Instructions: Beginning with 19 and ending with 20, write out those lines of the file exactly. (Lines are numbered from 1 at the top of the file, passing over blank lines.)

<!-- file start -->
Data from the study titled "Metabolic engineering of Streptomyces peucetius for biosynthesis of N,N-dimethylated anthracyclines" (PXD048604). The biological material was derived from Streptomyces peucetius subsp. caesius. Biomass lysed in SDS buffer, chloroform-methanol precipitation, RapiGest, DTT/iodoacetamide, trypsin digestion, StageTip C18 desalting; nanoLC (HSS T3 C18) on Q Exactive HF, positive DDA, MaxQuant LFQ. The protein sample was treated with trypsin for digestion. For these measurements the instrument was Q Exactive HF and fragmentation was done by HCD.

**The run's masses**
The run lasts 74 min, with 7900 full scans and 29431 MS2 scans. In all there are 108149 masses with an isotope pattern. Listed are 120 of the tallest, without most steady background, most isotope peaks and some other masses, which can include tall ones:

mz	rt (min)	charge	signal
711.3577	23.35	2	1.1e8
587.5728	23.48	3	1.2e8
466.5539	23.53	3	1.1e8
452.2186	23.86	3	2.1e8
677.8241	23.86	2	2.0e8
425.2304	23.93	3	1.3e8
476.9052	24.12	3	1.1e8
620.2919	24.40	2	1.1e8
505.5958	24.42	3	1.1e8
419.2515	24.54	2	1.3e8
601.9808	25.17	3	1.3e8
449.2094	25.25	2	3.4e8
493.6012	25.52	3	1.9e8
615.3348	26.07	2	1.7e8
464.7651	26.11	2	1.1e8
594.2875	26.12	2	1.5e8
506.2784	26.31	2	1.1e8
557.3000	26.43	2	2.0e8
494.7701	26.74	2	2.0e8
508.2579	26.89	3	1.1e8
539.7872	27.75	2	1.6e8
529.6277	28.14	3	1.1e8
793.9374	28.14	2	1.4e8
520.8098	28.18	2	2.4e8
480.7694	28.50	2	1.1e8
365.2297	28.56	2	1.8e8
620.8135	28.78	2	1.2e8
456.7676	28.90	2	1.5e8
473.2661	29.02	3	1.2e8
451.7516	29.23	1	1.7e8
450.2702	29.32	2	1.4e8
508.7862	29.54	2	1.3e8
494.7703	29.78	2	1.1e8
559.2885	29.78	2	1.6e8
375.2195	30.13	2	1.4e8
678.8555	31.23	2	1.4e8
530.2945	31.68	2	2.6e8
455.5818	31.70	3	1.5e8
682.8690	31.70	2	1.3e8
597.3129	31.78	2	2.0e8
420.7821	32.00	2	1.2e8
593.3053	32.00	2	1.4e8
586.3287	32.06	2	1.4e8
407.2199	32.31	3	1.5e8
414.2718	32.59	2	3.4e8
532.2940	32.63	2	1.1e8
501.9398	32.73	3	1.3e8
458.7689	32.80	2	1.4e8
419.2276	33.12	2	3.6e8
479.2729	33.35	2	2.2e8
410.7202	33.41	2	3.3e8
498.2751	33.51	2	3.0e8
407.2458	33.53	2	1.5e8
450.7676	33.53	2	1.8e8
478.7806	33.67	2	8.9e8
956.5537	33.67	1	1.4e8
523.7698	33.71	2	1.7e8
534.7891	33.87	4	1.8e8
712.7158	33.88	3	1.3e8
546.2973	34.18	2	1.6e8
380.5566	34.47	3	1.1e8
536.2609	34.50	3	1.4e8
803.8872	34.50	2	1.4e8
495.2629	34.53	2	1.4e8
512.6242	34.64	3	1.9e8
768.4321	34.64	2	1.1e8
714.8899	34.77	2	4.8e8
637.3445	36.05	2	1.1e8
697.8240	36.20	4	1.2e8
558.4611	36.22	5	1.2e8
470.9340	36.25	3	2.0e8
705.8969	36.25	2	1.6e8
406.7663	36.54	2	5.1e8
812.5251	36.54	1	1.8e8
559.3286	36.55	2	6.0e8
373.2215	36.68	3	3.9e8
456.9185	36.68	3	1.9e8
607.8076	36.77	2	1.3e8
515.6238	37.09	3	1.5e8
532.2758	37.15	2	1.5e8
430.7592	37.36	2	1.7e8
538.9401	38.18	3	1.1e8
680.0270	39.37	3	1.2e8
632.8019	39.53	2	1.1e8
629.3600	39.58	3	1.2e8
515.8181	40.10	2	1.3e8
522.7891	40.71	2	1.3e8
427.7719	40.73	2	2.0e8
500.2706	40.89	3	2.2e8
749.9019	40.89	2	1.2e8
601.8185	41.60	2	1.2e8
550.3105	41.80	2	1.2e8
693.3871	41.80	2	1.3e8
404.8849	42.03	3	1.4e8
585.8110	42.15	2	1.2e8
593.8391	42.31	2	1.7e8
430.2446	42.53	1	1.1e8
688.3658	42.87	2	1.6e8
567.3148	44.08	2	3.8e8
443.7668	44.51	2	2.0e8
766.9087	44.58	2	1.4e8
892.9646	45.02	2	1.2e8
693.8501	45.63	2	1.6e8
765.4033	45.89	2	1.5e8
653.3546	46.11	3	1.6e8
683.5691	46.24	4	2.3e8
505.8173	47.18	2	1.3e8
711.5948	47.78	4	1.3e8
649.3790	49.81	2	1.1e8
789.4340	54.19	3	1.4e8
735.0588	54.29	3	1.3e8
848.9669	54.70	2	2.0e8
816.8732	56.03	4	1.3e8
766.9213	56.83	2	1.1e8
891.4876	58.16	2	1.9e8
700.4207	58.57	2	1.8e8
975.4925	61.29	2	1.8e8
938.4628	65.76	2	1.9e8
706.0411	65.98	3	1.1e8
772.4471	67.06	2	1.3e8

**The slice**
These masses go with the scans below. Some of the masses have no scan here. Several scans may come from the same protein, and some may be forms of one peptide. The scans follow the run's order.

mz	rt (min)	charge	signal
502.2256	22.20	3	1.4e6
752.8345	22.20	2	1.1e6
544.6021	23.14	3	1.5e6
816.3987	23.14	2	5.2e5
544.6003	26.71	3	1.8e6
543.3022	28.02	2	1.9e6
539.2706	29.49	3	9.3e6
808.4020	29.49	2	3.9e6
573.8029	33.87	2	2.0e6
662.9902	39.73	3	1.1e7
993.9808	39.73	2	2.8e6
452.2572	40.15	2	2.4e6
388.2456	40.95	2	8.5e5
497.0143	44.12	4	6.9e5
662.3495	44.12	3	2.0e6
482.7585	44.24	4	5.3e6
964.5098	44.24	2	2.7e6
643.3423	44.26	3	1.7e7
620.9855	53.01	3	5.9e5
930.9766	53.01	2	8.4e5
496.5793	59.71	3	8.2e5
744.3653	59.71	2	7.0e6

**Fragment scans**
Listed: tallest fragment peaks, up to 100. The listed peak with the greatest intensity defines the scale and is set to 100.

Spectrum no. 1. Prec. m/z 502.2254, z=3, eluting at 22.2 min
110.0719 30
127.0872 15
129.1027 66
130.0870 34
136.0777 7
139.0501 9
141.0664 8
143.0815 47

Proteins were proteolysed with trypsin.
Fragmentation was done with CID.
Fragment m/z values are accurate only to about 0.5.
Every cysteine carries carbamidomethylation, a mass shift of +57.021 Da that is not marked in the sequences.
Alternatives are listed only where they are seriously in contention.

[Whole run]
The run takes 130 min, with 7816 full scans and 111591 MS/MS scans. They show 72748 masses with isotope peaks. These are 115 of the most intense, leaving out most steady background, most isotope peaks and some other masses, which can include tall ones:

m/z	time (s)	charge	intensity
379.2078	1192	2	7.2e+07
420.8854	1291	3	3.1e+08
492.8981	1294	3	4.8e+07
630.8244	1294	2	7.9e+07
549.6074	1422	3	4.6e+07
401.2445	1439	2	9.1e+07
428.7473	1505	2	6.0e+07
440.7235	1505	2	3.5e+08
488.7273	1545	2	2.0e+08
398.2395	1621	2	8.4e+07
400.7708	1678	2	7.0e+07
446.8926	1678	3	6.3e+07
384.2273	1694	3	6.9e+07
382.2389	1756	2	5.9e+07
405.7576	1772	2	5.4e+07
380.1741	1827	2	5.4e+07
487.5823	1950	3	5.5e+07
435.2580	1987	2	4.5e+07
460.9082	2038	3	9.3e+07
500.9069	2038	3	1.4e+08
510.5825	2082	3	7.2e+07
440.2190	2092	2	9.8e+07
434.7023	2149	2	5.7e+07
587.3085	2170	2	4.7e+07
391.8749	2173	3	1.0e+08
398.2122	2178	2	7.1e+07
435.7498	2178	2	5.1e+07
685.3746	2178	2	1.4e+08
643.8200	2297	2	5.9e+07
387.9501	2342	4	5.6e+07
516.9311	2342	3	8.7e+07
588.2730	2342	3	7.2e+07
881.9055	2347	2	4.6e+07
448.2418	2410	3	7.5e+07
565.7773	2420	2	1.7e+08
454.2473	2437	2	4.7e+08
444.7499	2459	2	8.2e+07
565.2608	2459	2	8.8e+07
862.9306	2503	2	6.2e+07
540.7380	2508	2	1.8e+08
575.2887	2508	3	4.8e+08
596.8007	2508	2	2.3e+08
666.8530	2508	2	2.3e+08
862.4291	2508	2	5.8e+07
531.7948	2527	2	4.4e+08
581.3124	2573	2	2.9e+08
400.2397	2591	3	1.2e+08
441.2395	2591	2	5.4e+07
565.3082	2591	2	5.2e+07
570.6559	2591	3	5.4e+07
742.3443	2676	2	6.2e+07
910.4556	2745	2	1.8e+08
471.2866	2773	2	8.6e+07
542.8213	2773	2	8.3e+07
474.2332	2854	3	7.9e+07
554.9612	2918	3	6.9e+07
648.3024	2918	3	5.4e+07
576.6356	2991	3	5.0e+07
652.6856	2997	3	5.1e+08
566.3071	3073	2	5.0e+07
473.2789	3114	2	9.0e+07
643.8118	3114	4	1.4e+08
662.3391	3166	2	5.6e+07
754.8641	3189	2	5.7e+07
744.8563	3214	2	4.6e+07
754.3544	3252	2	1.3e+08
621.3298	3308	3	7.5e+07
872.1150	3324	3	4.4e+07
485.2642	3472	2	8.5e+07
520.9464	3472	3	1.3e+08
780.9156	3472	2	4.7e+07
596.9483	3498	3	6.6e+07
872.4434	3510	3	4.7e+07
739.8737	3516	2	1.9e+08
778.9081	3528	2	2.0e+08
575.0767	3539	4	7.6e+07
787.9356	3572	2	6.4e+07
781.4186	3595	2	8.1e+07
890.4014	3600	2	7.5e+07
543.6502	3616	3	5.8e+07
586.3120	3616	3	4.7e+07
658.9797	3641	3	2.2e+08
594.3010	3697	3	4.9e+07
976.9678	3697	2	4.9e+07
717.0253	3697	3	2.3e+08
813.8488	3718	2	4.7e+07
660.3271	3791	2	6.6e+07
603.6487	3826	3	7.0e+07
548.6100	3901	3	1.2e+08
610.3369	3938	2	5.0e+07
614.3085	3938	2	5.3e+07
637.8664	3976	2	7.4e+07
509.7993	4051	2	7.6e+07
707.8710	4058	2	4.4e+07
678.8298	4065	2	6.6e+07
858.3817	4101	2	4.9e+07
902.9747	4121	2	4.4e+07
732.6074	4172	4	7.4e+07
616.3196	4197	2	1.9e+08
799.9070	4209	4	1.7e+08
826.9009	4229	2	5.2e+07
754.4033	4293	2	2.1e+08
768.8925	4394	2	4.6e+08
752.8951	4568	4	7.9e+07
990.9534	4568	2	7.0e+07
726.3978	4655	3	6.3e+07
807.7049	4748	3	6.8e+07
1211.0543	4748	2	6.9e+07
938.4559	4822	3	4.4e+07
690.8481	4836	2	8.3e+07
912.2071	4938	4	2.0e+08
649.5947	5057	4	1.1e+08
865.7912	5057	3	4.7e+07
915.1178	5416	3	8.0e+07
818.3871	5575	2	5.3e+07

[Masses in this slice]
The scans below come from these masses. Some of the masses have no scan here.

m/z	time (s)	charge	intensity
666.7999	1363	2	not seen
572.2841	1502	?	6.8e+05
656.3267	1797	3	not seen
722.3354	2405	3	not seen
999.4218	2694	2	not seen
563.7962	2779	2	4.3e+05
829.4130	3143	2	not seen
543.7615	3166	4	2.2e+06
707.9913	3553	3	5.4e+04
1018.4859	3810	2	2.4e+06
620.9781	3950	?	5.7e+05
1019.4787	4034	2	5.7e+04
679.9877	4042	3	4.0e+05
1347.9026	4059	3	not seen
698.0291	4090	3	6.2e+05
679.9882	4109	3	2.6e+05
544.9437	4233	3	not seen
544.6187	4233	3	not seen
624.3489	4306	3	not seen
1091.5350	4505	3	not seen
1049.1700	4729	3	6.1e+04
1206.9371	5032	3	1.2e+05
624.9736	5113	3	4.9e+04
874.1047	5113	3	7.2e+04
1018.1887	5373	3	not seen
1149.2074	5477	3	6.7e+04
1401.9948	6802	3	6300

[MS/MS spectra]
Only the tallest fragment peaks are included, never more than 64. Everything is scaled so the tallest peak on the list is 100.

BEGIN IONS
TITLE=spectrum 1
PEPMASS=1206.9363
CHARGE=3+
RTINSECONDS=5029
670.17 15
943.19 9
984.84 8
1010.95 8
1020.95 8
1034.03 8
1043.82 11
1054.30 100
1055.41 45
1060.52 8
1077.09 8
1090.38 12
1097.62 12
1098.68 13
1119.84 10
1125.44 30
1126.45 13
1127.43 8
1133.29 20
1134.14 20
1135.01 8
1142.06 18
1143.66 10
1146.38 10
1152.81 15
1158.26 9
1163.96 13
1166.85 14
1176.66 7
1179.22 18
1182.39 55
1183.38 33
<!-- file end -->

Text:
464.7651	26.11	2	1.1e8
594.2875	26.12	2	1.5e8